Neil Francis: PRO12 expansion will only work if new boys are up to it
PRO12 has to solve Italy problem before it can move into new territory
The Guinness Pro12 regular season finished yesterday with, well not a dull thud, but not exactly "this is Gareth Edwards, a dramatic start, what a score" either.
Here is the thing: As a staple it is not that bad. If you had to watch the Top 14 a dozen weeks in a row or the Aviva Premiership, you might not complain for too much longer. The standard and the quality measures up so why the headlong push to put some 'go faster' stripes on the competition? For what it is, it serves its purpose. If they get the dream final they will fill the Aviva, even if the teams might not be able to field the eight Lions who are due to tour.
Why the hastiness to big up or sex up the tournament?
A few years after I retired from playing with Leinster, I went to Donnybrook to watch a match. At half-time about a dozen cailíns came out onto the pitch for some half-time entertainment. I was surprised that most of them lasted the 10-minute interlude. They might have been better off doing a few laps of the pitch to get in shape. There were a few girls who were fit and could dance and there were a few roly-polys who could not dance - and we were still a few years away from tactical substitutions.
Somebody had decided that with the advent of professionalism rugby would become more than just rugby, it would be entertainment. The patrons would get not just rugby but razzmatazz as well. Who, I wonder, was responsible for pom-pom girls at half-time in Donnybrook?
Was it the case that with a new departure into professionalism, girls in leotards dancing to loud rock music on a mucky pitch in November was the result of some joined-up thinking? The people who turned up to watch the match were there to watch rugby. The girls disappeared under a wave of bemusement and indifference.
The Pro12 had a fantastic competition last year. This year has been decent and we have some decent semis to sustain us - and probably a very decent final. The league has a very good sponsor, a very good fit for the competition. Gates are good, crowds are enthusiastic. There are 21 Lions travelling to New Zealand this summer from the Pro12. The Test side will be mostly made up of Pro12 players. Apart from revenues, where is the gap? In terms of where it is going or the direction it seems to be seeking, what's the rush? Where is the fire?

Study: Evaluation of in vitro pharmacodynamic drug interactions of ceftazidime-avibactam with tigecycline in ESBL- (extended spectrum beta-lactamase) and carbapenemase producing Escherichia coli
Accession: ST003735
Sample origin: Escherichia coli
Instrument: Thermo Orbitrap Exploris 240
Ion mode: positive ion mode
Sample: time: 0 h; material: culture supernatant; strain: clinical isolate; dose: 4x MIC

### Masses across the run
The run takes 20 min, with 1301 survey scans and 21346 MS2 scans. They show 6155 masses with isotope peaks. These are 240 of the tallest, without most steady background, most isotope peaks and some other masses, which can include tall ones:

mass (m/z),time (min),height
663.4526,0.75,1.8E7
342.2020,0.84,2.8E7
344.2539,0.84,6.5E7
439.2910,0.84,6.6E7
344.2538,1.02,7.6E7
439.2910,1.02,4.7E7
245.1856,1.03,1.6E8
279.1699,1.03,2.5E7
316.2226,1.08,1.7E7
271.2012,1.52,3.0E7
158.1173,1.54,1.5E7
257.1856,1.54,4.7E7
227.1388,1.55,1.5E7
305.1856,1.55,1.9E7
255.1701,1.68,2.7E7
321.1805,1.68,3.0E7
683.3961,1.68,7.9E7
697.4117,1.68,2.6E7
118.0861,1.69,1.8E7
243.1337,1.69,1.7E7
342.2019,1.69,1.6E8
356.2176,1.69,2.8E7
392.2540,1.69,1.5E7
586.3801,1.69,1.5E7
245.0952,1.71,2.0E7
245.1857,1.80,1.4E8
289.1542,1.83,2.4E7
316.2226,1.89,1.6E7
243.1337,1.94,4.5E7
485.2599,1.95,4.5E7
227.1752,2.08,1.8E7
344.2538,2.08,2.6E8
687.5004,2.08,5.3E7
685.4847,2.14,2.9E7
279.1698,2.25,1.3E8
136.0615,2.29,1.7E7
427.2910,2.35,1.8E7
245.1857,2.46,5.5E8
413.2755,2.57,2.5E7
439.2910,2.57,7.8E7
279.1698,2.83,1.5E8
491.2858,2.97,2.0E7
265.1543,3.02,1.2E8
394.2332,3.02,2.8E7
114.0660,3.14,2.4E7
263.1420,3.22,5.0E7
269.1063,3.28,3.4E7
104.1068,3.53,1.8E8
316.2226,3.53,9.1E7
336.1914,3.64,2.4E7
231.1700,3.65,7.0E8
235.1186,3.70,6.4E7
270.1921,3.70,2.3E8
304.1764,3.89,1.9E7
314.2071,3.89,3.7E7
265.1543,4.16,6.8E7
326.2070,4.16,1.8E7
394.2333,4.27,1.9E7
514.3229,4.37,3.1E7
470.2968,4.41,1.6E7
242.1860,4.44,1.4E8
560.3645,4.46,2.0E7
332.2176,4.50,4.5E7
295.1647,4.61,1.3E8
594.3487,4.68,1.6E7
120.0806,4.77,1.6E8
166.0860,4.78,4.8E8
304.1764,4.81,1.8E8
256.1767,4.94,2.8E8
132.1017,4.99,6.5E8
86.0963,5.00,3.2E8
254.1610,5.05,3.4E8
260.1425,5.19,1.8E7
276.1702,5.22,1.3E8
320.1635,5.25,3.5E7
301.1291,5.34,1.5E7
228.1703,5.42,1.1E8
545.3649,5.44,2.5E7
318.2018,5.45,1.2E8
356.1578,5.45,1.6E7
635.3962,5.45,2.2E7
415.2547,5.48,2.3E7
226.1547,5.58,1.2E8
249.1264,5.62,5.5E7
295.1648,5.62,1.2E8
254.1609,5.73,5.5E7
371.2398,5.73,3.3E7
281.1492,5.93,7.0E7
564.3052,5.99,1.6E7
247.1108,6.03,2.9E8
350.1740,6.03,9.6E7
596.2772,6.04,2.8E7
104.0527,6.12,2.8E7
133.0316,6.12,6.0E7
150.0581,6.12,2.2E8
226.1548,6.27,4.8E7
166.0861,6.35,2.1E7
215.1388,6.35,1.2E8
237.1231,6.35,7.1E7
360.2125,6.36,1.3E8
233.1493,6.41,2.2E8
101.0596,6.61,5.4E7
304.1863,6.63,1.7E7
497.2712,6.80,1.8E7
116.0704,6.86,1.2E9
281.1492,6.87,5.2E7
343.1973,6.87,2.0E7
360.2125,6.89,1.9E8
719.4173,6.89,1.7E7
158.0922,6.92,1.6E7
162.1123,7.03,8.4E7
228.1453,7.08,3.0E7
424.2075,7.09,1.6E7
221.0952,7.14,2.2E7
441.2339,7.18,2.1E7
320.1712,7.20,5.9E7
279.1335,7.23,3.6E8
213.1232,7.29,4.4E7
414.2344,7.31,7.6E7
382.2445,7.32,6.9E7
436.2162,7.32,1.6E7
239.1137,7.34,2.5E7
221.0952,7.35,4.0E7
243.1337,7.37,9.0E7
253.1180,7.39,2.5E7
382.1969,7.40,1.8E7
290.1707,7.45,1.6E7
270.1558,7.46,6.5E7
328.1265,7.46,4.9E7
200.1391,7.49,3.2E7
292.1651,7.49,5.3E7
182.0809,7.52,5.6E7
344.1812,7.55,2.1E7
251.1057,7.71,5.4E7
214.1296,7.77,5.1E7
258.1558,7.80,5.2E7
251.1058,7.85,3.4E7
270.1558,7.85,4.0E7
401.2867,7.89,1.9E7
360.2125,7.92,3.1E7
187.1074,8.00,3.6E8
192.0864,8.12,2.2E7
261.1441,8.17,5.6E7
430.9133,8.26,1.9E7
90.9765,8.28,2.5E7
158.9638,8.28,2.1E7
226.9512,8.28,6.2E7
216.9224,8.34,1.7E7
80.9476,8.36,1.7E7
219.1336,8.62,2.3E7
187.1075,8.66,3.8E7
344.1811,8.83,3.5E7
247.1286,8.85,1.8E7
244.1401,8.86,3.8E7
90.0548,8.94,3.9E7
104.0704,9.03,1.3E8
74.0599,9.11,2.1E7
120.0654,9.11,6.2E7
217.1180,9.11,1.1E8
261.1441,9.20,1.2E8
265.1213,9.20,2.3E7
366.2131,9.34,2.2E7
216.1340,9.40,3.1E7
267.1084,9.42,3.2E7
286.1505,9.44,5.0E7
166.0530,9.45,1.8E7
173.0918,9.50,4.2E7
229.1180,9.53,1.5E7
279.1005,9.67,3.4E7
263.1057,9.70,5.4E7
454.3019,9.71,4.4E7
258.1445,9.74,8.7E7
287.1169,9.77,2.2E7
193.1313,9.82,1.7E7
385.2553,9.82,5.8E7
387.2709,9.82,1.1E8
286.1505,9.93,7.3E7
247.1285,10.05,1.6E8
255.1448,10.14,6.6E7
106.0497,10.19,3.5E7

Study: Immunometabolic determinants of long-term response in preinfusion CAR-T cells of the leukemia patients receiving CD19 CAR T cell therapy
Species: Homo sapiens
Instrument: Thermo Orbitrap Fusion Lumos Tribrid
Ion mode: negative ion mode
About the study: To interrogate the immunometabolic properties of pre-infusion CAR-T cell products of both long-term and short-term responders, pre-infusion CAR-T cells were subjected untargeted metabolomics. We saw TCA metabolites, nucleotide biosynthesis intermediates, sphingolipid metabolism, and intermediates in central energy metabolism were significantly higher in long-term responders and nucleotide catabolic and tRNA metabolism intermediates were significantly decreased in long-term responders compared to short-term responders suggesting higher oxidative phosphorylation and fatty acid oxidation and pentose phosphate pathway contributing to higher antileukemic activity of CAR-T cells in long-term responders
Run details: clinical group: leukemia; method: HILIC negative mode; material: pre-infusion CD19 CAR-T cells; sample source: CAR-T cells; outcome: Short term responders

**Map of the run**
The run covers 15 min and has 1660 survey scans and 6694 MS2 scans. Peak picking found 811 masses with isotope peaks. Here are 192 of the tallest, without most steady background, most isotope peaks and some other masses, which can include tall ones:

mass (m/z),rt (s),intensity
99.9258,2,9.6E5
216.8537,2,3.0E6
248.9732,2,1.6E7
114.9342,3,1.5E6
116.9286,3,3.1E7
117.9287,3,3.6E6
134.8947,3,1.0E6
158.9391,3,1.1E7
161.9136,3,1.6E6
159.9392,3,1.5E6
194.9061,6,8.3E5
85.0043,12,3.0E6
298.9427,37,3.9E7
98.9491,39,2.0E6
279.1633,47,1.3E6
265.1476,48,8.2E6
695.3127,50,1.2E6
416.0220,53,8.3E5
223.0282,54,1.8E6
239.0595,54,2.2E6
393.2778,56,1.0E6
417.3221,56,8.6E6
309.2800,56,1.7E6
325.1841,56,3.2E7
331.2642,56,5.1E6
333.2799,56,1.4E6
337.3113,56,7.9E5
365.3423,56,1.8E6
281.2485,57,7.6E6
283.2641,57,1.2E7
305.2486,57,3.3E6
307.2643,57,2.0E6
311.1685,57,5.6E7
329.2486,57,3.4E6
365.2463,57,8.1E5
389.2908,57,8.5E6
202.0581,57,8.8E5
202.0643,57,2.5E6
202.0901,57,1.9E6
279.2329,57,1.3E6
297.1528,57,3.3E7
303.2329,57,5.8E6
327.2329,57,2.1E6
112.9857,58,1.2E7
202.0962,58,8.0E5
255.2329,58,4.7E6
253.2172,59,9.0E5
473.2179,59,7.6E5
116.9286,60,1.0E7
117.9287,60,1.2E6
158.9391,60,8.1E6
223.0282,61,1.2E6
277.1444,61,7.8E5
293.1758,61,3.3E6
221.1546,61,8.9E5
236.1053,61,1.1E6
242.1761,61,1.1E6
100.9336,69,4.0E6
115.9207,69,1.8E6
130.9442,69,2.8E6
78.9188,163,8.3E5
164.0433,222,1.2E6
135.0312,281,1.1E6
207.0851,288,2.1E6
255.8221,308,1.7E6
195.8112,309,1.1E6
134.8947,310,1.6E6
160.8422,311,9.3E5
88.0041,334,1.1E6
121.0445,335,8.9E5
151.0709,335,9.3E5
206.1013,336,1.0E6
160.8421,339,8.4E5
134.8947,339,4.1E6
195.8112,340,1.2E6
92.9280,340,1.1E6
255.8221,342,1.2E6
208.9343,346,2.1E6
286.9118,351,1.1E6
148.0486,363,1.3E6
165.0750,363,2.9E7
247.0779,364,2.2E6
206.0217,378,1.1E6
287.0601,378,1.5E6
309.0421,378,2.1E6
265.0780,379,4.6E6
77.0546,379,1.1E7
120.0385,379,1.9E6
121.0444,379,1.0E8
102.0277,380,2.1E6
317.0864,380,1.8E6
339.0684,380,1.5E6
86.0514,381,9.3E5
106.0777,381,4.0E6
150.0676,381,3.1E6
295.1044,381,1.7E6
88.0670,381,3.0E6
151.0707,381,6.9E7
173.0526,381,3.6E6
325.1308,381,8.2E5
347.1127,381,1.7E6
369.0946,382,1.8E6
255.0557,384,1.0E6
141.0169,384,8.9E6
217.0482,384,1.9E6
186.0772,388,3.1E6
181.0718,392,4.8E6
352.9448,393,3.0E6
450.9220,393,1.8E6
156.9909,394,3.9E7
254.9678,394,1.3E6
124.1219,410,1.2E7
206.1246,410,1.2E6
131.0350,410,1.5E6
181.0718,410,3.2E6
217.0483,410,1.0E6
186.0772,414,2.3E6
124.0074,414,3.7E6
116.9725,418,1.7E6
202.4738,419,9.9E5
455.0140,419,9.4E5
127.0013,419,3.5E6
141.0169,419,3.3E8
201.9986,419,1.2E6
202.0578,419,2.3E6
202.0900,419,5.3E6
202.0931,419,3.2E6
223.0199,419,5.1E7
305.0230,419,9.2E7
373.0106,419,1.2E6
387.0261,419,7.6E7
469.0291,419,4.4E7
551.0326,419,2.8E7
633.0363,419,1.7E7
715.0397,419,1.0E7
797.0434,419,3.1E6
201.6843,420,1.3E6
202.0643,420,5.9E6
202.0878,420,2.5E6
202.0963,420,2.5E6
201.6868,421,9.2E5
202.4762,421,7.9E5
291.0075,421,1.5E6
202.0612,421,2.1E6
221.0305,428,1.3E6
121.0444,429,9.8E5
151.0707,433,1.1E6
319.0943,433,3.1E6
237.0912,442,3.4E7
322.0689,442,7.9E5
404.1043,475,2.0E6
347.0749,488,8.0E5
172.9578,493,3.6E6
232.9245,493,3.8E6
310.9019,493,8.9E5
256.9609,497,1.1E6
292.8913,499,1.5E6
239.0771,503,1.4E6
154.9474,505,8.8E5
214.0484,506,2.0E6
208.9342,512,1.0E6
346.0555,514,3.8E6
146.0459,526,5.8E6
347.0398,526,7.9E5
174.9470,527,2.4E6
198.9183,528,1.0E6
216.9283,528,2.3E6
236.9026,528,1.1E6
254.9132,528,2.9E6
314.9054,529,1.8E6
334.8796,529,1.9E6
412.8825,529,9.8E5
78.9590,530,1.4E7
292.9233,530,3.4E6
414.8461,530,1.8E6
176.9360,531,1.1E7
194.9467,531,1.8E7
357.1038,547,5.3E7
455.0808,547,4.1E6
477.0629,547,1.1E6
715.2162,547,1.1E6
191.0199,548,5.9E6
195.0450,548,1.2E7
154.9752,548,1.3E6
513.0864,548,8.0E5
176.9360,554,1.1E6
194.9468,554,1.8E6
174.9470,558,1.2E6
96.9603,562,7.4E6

During the break in the summer of 2016 there was a bubble of excitement - American partners, a new franchise from the USA. Corporate buzzwords just exploded out of the screen. Synergies. (I love synergies.) Grow the brand. 'The broader narrative' - which was Ian Ritchie speak. Revenue streams - important! Television and media partners - very important. These guys talked so fast that listening to them was like trying to read Playboy magazine with your wife turning the pages.
Big market, huge potential, big revenue add-ons, whole new audience. This brave new direction. I just couldn't take it all in and I've only been concussed four times.
The fledgling American professional league of just five teams collapsed in 2016 and did so in spectacular style. Suddenly we hear that something definite will happen. A new franchise in Houston, a new franchise in Philadelphia or New York, the Canadians could also put together a team in Montreal or Toronto. Apparently, NBC had an interest, so all we needed was the Wright Brothers to make this thing fly.